Govt’s debt-to-GDP ratio to rise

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THE government’s debt-to-Gross Domestic Product (GDP) ratio, seen rising to 94% in 2018, is expected to go further up to 117% in 2020, as monetary tightening and the associated rise in interest continue to heighten doubts on the sustainability of debt dynamics, the United Nations Conference for Trade and Development (UNCTAD) has said.

Melody Chikono

Debt-to-GDP is the ratio between a country’s government debt (measured in units of currency) and its gross domestic product (measured in units of currency per year). Government debt-to-GDP in Zimbabwe averaged 72,78% from 1990 until 2017, reaching an all-time high of 147,70% in 2008 and a record low of 31,40% in 2001.

Zimbabwe recorded a government debt equivalent to 77,60% of GDP in 2017.

Generally, government debt as a percentage of GDP is used by investors to measure a country’s ability to make future payments on its debt, thus affecting the country borrowing costs and government bond yields. The country has been battling with a huge debt which stood at close to US$20 billion as of November.

In its World Economic Situation and Prospects 2019 report, UNCTAD said government debt-to-GDP ratios for most southern African countries were expected to increase, with the exception of Angola, which managed to reduce government debt from 75% of GDP in 2016 to 48% in 2018 and is heading towards 30% in 2020.

“Meanwhile, government debt-to-GDP in Zimbabwe may rise to 94% of GDP in 2018, and further up to 117% in 2020. Monetary tightening in most developed economies and the associated rise in interest rates create doubts on the sustainability of debt dynamics in some countries,” UNCTAD said.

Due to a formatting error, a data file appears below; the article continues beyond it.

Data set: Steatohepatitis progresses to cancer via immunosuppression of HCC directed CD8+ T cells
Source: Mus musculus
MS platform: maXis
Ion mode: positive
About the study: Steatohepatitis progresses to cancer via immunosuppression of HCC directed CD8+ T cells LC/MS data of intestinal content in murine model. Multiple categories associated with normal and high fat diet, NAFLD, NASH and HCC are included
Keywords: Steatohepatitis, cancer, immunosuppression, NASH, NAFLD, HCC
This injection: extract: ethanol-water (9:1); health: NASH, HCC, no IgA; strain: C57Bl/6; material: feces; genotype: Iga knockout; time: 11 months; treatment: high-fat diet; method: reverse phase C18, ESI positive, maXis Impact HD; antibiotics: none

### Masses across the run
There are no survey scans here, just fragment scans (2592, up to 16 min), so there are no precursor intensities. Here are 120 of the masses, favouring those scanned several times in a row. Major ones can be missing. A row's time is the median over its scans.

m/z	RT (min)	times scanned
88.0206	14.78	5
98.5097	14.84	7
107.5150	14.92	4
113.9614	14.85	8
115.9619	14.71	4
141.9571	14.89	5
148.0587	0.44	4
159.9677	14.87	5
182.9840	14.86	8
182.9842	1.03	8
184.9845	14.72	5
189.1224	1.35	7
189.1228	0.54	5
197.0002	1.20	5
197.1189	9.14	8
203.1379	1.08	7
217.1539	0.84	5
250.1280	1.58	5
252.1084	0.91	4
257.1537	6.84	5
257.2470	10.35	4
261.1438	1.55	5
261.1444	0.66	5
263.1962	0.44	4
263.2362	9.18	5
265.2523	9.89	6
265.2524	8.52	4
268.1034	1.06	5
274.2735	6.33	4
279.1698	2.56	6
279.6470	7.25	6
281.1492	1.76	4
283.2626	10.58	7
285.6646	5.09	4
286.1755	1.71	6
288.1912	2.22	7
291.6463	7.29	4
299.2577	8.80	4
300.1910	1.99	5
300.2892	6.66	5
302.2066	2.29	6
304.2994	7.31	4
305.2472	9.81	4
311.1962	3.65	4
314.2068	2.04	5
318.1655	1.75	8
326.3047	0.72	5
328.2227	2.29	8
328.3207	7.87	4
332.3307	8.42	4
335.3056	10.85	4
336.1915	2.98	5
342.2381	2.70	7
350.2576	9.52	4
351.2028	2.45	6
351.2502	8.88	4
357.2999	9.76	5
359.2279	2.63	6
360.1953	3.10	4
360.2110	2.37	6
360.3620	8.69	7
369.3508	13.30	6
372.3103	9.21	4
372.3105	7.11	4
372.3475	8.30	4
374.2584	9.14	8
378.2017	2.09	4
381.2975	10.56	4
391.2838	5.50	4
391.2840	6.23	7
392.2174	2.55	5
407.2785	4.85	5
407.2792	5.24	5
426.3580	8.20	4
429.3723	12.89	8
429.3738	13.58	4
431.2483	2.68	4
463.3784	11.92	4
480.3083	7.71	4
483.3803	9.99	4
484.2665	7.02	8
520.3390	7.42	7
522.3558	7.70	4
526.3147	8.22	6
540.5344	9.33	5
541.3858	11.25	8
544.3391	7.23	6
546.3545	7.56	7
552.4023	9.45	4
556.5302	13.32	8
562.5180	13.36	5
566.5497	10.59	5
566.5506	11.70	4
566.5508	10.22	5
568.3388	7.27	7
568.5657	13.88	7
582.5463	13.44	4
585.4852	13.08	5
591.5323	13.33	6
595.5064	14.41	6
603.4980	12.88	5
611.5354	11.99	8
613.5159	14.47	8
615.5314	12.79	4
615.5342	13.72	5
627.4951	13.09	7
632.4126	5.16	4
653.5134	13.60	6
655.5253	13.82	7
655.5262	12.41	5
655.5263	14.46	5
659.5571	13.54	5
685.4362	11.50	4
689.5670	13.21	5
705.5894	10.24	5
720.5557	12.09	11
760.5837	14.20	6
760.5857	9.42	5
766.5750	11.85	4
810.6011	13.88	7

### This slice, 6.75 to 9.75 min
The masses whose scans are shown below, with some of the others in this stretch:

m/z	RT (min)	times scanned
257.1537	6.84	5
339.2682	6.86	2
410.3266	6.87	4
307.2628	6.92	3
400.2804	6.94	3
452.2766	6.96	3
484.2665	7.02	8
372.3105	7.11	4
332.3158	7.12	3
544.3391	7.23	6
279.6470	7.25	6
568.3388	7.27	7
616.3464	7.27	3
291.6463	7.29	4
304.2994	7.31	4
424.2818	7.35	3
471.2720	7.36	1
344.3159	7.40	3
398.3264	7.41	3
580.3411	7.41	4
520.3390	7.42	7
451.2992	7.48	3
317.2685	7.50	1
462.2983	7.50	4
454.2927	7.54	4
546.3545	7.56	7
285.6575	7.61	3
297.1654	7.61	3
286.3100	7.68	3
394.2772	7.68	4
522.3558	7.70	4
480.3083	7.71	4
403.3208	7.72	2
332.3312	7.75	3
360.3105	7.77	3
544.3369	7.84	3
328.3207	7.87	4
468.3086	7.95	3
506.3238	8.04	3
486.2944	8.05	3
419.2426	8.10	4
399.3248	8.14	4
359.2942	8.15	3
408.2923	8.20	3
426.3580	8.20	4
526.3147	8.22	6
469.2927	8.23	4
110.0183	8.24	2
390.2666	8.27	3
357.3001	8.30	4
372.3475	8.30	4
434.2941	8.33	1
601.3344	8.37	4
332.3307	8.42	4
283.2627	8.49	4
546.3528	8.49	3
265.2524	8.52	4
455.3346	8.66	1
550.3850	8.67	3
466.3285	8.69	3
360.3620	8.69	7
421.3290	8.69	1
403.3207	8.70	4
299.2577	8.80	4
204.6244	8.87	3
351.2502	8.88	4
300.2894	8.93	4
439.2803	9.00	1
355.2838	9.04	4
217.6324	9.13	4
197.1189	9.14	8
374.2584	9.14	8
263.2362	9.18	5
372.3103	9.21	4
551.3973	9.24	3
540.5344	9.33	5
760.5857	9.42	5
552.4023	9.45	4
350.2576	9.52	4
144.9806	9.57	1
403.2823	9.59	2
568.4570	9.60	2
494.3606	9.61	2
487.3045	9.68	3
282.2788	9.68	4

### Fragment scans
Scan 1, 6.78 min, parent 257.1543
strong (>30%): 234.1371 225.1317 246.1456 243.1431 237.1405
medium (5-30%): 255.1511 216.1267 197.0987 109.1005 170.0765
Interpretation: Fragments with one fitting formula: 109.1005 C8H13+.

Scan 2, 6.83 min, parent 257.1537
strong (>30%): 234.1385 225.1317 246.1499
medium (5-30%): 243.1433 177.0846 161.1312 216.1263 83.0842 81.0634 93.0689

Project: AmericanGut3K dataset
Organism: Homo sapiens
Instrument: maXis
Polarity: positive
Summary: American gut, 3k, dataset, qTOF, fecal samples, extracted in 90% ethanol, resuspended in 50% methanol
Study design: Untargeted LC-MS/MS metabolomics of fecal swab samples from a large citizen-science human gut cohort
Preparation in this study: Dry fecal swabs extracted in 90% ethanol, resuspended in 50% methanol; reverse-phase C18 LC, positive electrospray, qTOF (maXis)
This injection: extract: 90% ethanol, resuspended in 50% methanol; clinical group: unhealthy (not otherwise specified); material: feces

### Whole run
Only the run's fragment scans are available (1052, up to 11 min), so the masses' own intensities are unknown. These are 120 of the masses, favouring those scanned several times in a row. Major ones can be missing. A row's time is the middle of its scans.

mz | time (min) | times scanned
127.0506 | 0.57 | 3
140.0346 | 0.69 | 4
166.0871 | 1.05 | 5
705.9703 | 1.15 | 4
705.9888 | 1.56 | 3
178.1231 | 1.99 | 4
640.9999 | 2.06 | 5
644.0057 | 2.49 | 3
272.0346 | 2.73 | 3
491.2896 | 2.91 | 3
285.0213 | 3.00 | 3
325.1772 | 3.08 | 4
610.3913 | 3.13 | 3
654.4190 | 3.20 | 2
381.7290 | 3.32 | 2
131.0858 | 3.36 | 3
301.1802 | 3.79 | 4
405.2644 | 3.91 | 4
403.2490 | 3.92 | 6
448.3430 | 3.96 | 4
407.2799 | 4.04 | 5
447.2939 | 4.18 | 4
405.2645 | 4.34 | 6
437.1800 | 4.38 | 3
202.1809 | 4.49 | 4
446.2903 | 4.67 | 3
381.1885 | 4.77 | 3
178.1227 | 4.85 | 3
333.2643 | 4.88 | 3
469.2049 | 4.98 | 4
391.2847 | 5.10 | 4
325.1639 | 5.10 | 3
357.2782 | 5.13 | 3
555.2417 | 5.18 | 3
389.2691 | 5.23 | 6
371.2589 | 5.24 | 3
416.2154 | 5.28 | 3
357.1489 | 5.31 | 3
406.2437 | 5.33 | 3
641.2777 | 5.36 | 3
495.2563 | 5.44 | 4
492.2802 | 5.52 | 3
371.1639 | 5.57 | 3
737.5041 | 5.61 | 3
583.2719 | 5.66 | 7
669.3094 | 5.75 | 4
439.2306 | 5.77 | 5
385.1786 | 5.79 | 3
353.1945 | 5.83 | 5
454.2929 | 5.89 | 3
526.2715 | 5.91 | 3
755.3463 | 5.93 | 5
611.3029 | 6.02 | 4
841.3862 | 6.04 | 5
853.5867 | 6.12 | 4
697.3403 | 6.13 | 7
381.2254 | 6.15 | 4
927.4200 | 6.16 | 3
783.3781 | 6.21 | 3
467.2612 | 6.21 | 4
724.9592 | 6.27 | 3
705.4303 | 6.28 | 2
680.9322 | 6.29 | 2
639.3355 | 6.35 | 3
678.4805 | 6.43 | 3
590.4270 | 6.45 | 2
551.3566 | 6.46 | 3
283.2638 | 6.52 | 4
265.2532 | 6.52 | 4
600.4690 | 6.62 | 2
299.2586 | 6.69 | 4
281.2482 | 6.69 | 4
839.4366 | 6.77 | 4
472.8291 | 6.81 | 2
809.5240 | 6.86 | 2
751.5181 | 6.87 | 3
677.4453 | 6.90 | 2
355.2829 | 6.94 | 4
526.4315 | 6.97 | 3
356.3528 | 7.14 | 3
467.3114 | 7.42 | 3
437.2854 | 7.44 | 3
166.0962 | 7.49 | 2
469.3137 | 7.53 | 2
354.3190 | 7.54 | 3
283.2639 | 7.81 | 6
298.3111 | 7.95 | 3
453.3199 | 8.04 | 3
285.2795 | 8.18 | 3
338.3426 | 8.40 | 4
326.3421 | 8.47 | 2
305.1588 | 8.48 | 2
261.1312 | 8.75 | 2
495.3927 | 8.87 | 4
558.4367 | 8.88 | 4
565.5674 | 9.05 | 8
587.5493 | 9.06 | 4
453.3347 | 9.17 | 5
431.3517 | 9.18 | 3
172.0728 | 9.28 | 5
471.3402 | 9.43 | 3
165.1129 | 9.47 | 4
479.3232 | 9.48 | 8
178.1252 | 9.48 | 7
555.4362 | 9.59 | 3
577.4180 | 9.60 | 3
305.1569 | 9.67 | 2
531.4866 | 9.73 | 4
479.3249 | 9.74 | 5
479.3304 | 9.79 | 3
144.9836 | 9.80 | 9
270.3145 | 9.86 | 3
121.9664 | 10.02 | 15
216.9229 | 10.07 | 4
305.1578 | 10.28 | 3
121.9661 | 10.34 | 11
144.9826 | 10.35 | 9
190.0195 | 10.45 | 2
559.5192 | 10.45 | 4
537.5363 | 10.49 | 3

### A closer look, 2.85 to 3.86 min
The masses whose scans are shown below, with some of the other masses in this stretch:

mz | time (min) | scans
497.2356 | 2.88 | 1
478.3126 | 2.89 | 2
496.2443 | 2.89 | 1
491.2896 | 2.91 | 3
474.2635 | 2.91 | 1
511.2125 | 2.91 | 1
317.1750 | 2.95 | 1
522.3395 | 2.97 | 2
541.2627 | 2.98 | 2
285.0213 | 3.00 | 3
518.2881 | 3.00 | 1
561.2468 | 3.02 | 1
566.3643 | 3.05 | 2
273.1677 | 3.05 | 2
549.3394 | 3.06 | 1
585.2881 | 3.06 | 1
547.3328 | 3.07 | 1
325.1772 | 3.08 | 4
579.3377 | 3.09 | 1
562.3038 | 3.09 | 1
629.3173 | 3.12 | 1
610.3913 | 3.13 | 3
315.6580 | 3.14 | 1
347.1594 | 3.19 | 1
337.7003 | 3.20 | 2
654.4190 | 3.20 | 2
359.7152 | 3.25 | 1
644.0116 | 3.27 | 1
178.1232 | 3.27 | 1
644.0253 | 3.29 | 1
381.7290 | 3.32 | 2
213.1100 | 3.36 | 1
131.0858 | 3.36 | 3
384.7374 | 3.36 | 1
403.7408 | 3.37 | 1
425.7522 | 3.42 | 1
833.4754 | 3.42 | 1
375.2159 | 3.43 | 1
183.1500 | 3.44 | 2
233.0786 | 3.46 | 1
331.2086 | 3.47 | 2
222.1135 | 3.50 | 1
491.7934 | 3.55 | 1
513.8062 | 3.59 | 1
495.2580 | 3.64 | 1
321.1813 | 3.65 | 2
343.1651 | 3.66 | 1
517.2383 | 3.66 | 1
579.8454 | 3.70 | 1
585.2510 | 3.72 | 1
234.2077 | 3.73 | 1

While the outlook for fiscal balances remains mixed, between 3,6% and 3,91% GDP growth is projected for Zimbabwe, but with a 3% drop in GDP per capita as the government is yet to deliver on promises of economic transformation.

This in line with the African Continental Free Trade Area (AfCFTA) which is likely to support the continent’s industrialisation and structural transformation agenda, as manufactured products make up 46% of intra-African trade and only 22% of Africa’s trade with the rest of the world, leaving significant scope for African countries to industrialise.

According to the United Nations Economic Commission for Africa estimates, the AfCFTA is expected to increase Africa’s industrial exports by more than 50% over a period of 12 years. This could promote the type of trade that would potentially create jobs for Africa’s growing youth population and establish opportunities for nurturing Africa’s businesses and entrepreneurs.

“Countries such as Zimbabwe are expected to increase by between 3,6% and 31,9% depending on the scenario. The outlook for 2019–2020 depends on developments in South Africa’s economy, which contributes about 60% of the economic output of the region. Despite some reported improvement, the outlook remains neutral to negative. Moving away from aggregates towards per capita numbers, the developments of southern African economies present an even more alarming picture. In 2018, GDP per capita in South Africa declined to 2012 levels. Zimbabwe will also record a decline in GDP per capita, with a 3% cumulative fall since 2013. The recent government change in Zimbabwe has so far not delivered,” UNCTAD noted.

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